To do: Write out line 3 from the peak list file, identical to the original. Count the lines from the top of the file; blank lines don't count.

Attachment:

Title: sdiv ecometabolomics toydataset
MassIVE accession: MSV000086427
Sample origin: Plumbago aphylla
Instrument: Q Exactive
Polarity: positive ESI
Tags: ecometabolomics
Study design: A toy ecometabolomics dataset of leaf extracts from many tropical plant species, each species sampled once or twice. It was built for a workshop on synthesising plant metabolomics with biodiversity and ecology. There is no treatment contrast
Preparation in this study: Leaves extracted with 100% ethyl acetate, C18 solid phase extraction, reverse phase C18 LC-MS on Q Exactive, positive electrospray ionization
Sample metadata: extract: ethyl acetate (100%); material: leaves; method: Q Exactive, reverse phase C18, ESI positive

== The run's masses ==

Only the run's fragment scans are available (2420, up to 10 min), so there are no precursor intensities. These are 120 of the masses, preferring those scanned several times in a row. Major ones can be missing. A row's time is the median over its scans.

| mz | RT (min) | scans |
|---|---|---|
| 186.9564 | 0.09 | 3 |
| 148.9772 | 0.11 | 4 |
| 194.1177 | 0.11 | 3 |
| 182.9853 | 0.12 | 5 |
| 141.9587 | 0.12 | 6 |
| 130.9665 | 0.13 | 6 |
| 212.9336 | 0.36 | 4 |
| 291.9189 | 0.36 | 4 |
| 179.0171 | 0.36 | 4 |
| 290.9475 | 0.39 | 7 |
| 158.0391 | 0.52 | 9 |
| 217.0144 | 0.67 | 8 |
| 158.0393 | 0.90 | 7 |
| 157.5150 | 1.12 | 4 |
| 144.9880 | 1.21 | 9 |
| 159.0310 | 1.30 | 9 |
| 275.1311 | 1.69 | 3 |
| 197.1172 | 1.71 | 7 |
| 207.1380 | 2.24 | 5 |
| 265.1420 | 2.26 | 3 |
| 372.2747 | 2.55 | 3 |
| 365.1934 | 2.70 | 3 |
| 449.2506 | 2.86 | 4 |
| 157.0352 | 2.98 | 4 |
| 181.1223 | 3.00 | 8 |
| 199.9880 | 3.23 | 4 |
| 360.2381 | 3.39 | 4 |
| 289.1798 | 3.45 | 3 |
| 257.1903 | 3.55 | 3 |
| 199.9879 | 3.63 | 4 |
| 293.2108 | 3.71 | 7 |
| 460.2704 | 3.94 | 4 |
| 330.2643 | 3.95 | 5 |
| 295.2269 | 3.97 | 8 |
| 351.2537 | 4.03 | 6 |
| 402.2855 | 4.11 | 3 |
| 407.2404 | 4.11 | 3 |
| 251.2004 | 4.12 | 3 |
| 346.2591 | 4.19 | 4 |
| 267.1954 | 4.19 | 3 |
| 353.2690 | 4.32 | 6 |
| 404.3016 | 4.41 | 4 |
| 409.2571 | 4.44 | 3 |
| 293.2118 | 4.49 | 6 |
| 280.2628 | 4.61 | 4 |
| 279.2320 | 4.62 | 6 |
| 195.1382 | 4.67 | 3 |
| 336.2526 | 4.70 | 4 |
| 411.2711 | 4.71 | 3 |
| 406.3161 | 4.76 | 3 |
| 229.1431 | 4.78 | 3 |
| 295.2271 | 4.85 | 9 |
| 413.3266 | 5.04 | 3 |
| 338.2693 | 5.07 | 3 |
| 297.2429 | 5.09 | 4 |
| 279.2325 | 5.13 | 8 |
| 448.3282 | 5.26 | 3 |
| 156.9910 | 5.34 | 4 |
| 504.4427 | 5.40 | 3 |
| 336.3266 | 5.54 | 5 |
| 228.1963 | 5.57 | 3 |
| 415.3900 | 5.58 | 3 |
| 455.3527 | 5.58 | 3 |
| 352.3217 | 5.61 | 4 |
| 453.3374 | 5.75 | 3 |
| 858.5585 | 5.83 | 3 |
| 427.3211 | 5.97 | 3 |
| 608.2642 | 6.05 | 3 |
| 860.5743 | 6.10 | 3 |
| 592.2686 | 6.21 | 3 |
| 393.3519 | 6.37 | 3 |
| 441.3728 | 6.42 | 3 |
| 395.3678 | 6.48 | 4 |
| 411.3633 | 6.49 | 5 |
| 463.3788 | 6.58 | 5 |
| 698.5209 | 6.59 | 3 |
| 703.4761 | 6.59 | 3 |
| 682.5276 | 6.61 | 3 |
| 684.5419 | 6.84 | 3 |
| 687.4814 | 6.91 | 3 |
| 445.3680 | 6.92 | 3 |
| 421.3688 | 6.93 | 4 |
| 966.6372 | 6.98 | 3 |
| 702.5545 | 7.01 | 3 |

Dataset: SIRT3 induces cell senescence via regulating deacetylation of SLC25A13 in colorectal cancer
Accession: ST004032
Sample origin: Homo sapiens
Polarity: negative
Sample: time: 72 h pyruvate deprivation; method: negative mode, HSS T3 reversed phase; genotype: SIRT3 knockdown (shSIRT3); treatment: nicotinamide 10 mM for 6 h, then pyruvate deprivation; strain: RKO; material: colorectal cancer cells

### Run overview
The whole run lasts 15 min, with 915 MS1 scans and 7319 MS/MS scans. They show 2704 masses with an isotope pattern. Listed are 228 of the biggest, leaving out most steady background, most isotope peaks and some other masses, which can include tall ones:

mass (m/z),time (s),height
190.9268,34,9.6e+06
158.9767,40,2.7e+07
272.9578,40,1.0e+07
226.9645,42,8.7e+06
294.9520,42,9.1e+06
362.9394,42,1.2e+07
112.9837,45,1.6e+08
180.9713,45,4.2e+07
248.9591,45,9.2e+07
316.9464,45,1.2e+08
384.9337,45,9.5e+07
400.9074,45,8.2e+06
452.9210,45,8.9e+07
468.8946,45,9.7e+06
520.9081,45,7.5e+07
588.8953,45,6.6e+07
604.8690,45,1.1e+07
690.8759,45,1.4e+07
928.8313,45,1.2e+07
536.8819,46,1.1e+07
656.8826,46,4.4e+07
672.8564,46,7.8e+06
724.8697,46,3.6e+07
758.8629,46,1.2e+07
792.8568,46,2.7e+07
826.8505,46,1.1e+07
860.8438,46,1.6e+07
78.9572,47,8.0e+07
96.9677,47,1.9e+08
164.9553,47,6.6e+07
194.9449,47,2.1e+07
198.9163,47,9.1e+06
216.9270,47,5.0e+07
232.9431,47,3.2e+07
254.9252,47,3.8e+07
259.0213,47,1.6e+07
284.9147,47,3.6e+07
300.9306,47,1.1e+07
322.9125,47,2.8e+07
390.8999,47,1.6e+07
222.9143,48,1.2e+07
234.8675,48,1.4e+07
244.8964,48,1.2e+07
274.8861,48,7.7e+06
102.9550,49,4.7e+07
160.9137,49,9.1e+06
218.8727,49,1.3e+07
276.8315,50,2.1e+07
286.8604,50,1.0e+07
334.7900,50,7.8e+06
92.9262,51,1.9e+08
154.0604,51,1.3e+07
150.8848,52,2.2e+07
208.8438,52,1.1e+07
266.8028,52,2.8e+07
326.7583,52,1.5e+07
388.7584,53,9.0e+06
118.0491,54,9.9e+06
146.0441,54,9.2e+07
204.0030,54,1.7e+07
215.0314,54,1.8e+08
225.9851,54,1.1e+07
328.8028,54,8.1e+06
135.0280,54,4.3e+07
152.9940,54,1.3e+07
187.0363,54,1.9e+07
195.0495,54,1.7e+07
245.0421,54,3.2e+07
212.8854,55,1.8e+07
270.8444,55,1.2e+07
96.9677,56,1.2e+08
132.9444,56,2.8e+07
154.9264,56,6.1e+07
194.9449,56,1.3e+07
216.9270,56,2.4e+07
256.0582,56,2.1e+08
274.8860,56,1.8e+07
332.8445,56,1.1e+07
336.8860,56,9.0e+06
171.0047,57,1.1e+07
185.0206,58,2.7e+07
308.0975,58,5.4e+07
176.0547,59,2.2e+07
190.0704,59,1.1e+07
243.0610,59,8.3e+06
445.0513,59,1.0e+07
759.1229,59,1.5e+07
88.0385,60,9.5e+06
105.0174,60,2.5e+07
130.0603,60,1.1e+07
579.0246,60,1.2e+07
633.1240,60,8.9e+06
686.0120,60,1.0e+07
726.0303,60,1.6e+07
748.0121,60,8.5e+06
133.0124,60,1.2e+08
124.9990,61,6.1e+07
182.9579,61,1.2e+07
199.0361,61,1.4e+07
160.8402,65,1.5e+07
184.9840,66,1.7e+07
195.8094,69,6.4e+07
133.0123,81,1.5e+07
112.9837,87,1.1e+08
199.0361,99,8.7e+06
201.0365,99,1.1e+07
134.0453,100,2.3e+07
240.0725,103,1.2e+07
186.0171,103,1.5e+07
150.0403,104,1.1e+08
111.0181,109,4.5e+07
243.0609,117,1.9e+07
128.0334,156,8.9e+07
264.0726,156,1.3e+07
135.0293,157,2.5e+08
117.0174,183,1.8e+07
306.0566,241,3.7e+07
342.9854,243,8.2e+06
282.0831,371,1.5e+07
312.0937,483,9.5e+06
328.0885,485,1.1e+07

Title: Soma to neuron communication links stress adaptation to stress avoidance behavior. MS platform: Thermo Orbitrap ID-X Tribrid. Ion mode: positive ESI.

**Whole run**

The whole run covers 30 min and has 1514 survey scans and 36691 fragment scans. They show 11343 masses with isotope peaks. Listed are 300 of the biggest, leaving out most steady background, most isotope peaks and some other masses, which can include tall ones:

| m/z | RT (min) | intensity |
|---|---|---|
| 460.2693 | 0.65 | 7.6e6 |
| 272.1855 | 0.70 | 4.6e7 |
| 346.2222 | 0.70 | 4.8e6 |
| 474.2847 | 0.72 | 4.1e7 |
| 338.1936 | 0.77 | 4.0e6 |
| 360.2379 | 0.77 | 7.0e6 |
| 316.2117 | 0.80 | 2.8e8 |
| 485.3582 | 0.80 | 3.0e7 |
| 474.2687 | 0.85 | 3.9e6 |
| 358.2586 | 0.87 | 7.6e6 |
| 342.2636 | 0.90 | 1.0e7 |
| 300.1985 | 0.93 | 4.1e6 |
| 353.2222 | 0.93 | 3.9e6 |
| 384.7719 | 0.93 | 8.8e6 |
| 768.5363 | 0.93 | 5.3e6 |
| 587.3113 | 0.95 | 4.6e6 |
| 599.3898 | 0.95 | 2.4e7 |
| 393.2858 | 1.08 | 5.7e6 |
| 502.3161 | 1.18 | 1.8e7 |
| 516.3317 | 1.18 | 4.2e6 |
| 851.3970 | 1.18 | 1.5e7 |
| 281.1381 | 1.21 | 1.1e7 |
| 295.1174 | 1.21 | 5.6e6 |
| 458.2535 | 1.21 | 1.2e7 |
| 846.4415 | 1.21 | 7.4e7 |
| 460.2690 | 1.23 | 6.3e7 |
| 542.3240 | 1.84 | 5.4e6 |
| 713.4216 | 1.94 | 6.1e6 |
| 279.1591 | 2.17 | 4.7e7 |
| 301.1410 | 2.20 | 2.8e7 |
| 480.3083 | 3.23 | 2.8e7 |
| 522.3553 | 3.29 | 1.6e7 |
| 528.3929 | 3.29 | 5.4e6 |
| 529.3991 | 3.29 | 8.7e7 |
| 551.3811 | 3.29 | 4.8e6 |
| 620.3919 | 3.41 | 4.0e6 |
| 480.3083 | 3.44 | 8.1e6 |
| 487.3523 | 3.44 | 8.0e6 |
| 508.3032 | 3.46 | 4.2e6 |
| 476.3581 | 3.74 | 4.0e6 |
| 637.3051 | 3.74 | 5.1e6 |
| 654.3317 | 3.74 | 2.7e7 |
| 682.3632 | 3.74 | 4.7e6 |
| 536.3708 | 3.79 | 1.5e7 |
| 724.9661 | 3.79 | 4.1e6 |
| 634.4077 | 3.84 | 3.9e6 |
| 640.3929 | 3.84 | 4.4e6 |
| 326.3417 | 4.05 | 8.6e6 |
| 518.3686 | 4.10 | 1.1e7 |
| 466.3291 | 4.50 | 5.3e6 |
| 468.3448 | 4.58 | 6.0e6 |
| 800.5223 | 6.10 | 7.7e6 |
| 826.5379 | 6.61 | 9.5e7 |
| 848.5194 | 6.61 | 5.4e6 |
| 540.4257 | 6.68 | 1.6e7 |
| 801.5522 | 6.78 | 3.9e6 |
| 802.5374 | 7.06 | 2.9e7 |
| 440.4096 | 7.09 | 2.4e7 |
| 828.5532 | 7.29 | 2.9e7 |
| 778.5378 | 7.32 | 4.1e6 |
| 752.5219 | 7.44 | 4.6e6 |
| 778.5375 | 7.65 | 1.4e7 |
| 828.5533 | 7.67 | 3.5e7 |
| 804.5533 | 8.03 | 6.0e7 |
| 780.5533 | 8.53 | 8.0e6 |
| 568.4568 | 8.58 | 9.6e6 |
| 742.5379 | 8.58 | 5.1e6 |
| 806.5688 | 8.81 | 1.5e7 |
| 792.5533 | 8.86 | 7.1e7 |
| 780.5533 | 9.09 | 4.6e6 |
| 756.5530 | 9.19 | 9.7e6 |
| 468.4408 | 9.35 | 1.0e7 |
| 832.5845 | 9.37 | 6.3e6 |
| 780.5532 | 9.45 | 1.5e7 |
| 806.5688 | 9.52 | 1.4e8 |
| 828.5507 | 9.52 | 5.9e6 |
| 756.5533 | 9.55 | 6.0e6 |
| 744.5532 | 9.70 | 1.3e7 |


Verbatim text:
Sample origin: Plumbago aphylla